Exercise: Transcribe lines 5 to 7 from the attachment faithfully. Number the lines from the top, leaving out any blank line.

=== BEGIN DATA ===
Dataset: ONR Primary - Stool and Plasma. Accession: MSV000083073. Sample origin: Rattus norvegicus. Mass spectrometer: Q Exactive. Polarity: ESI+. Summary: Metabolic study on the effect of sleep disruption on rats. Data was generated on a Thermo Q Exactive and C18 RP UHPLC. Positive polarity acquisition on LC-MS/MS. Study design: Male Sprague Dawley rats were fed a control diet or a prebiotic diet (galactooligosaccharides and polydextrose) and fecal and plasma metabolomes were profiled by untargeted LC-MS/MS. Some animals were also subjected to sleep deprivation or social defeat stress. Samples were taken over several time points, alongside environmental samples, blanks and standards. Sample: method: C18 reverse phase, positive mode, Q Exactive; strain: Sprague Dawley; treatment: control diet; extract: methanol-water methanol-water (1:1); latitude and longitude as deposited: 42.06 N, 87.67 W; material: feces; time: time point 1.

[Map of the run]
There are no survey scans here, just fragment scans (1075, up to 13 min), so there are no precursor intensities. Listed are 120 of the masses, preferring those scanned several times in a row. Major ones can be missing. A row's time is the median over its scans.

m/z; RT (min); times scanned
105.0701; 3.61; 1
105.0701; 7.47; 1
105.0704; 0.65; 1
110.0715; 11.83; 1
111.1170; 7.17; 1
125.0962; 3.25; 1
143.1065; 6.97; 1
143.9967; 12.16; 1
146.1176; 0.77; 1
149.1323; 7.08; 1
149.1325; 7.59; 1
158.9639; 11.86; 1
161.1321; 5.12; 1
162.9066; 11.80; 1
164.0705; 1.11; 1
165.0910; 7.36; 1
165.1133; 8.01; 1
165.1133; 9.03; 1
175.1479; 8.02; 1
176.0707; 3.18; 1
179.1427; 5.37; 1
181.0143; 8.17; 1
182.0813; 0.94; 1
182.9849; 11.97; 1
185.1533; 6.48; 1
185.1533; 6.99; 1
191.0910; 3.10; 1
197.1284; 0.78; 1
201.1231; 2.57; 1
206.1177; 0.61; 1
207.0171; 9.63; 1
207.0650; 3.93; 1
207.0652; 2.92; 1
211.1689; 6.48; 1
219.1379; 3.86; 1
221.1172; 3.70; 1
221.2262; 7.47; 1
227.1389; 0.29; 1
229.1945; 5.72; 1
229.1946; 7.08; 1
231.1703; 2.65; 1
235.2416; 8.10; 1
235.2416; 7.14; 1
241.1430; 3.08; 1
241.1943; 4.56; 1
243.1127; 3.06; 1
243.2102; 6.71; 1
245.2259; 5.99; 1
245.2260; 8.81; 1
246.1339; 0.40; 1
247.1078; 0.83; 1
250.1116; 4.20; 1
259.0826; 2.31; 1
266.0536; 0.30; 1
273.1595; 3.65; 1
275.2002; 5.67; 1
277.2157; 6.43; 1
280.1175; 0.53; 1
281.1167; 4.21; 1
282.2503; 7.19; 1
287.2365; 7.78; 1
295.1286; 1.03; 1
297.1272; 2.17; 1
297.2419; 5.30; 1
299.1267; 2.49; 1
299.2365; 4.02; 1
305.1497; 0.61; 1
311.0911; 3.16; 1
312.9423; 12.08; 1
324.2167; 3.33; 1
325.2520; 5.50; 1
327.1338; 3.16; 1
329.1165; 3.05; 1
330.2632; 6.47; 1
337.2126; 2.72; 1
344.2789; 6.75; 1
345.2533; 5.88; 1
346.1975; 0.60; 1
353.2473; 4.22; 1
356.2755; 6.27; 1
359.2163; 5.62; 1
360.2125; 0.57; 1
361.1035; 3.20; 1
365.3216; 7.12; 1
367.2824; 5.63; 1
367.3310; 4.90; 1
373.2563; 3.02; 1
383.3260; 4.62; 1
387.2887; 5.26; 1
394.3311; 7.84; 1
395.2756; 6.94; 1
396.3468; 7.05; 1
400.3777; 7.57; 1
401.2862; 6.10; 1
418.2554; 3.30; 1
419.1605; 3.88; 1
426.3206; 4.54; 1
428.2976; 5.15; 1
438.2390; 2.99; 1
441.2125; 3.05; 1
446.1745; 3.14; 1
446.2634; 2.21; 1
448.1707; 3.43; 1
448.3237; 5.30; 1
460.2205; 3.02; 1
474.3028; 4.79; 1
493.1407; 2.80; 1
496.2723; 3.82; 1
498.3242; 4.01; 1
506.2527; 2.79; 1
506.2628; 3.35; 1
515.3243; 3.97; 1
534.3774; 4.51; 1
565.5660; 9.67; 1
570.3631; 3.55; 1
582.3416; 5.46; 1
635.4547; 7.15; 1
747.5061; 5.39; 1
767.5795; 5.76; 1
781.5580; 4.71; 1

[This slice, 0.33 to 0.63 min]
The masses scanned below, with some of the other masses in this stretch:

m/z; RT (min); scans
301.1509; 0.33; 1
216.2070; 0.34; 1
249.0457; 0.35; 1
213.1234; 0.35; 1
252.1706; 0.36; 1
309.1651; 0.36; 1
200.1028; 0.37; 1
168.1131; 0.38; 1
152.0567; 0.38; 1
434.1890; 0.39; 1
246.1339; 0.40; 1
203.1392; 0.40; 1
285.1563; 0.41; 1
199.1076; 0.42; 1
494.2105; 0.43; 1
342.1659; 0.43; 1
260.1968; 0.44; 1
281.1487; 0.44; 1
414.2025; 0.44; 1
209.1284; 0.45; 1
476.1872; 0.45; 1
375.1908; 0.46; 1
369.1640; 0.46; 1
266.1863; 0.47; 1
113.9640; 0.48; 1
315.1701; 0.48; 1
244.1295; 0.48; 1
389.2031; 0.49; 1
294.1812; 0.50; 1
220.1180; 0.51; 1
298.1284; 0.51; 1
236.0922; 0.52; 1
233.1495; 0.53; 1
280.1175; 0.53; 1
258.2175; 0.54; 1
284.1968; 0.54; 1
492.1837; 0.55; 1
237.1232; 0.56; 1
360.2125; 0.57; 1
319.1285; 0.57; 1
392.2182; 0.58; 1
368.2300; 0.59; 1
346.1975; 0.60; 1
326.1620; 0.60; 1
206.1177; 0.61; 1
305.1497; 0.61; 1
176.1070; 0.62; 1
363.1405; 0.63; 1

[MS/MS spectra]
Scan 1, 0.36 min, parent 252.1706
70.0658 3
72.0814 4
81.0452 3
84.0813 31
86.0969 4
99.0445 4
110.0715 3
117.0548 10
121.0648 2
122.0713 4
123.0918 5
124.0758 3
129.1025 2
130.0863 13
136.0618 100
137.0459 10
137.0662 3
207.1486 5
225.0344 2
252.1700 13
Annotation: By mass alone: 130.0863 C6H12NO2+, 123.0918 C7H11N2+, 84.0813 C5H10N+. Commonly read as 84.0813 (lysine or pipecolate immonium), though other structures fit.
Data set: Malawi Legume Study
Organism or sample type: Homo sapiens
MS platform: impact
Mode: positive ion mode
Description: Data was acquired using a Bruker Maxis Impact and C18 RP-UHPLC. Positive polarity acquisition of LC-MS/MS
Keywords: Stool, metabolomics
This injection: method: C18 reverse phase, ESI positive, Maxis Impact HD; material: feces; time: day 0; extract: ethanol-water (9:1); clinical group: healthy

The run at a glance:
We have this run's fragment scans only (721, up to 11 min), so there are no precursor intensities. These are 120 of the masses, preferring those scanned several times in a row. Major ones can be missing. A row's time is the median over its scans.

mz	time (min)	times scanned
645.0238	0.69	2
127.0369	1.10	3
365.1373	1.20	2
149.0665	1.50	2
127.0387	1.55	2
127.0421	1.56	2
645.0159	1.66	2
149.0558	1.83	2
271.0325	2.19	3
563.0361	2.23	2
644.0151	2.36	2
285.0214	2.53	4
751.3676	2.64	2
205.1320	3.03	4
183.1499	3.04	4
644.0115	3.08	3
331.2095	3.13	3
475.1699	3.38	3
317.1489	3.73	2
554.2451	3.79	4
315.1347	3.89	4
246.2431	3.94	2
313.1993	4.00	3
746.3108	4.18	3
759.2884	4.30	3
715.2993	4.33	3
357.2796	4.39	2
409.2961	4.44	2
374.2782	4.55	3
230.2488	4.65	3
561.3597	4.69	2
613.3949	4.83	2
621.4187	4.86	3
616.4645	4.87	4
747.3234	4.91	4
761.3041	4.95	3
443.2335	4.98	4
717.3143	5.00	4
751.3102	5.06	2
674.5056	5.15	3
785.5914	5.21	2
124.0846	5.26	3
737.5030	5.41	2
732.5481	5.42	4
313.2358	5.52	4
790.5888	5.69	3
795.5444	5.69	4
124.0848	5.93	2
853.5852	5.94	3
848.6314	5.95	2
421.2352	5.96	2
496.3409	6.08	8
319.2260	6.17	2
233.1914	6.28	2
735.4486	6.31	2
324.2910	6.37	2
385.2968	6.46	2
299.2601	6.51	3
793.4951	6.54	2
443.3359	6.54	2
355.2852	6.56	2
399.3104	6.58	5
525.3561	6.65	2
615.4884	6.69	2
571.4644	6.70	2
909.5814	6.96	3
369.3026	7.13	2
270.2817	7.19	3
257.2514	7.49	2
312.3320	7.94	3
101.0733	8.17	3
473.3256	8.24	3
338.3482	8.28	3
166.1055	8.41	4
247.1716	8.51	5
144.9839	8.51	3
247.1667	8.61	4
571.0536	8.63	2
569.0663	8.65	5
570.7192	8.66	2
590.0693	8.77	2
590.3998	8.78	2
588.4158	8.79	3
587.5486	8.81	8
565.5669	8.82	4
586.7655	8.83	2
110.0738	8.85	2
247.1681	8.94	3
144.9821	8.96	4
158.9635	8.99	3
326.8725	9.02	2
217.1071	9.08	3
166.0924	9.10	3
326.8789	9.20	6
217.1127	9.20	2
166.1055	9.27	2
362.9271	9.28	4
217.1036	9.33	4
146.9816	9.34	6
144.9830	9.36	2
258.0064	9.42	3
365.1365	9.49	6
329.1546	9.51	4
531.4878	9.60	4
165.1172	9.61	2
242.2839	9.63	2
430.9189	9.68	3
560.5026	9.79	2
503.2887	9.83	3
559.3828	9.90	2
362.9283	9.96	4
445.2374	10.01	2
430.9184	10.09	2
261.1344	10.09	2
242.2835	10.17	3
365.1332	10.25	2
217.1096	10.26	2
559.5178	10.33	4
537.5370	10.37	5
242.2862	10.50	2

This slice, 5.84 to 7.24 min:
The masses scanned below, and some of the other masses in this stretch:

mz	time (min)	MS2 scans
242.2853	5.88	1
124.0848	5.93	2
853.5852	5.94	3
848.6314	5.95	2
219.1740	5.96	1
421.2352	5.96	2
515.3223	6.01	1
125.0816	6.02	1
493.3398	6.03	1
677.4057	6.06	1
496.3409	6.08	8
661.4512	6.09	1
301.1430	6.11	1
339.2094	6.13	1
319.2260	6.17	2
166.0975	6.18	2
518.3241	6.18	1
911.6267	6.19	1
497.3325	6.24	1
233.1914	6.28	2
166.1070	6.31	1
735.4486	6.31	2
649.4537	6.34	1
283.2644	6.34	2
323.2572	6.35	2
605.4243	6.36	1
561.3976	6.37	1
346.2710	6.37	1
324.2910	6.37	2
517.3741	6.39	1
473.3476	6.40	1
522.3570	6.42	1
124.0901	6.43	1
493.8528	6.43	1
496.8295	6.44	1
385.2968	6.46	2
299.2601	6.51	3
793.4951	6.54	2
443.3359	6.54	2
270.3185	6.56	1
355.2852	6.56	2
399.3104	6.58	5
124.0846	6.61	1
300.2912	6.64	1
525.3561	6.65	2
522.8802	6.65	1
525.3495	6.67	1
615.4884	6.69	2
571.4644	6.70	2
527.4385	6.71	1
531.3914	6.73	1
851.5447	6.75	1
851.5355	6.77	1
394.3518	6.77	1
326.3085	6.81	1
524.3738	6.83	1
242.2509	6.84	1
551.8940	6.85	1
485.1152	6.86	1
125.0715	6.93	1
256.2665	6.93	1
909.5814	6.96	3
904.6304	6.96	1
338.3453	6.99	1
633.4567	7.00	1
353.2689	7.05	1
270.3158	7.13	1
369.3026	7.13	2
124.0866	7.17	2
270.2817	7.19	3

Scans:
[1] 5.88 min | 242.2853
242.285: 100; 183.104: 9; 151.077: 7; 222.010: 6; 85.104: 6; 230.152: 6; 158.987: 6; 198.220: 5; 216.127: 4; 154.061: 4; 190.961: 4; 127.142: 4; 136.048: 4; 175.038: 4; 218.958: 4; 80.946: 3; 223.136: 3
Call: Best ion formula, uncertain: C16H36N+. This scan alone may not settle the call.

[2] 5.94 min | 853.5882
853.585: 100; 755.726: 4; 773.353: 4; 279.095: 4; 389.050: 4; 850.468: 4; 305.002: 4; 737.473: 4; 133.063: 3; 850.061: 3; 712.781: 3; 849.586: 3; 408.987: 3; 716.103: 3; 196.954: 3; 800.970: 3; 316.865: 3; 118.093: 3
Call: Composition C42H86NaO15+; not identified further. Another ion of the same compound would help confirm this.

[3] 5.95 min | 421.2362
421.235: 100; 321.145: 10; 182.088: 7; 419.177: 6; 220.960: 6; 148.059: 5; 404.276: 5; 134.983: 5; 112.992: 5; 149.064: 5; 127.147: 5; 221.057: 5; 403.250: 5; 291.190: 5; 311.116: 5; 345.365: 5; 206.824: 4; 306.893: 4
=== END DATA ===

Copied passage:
105.0701; 3.61; 1
105.0701; 7.47; 1
105.0704; 0.65; 1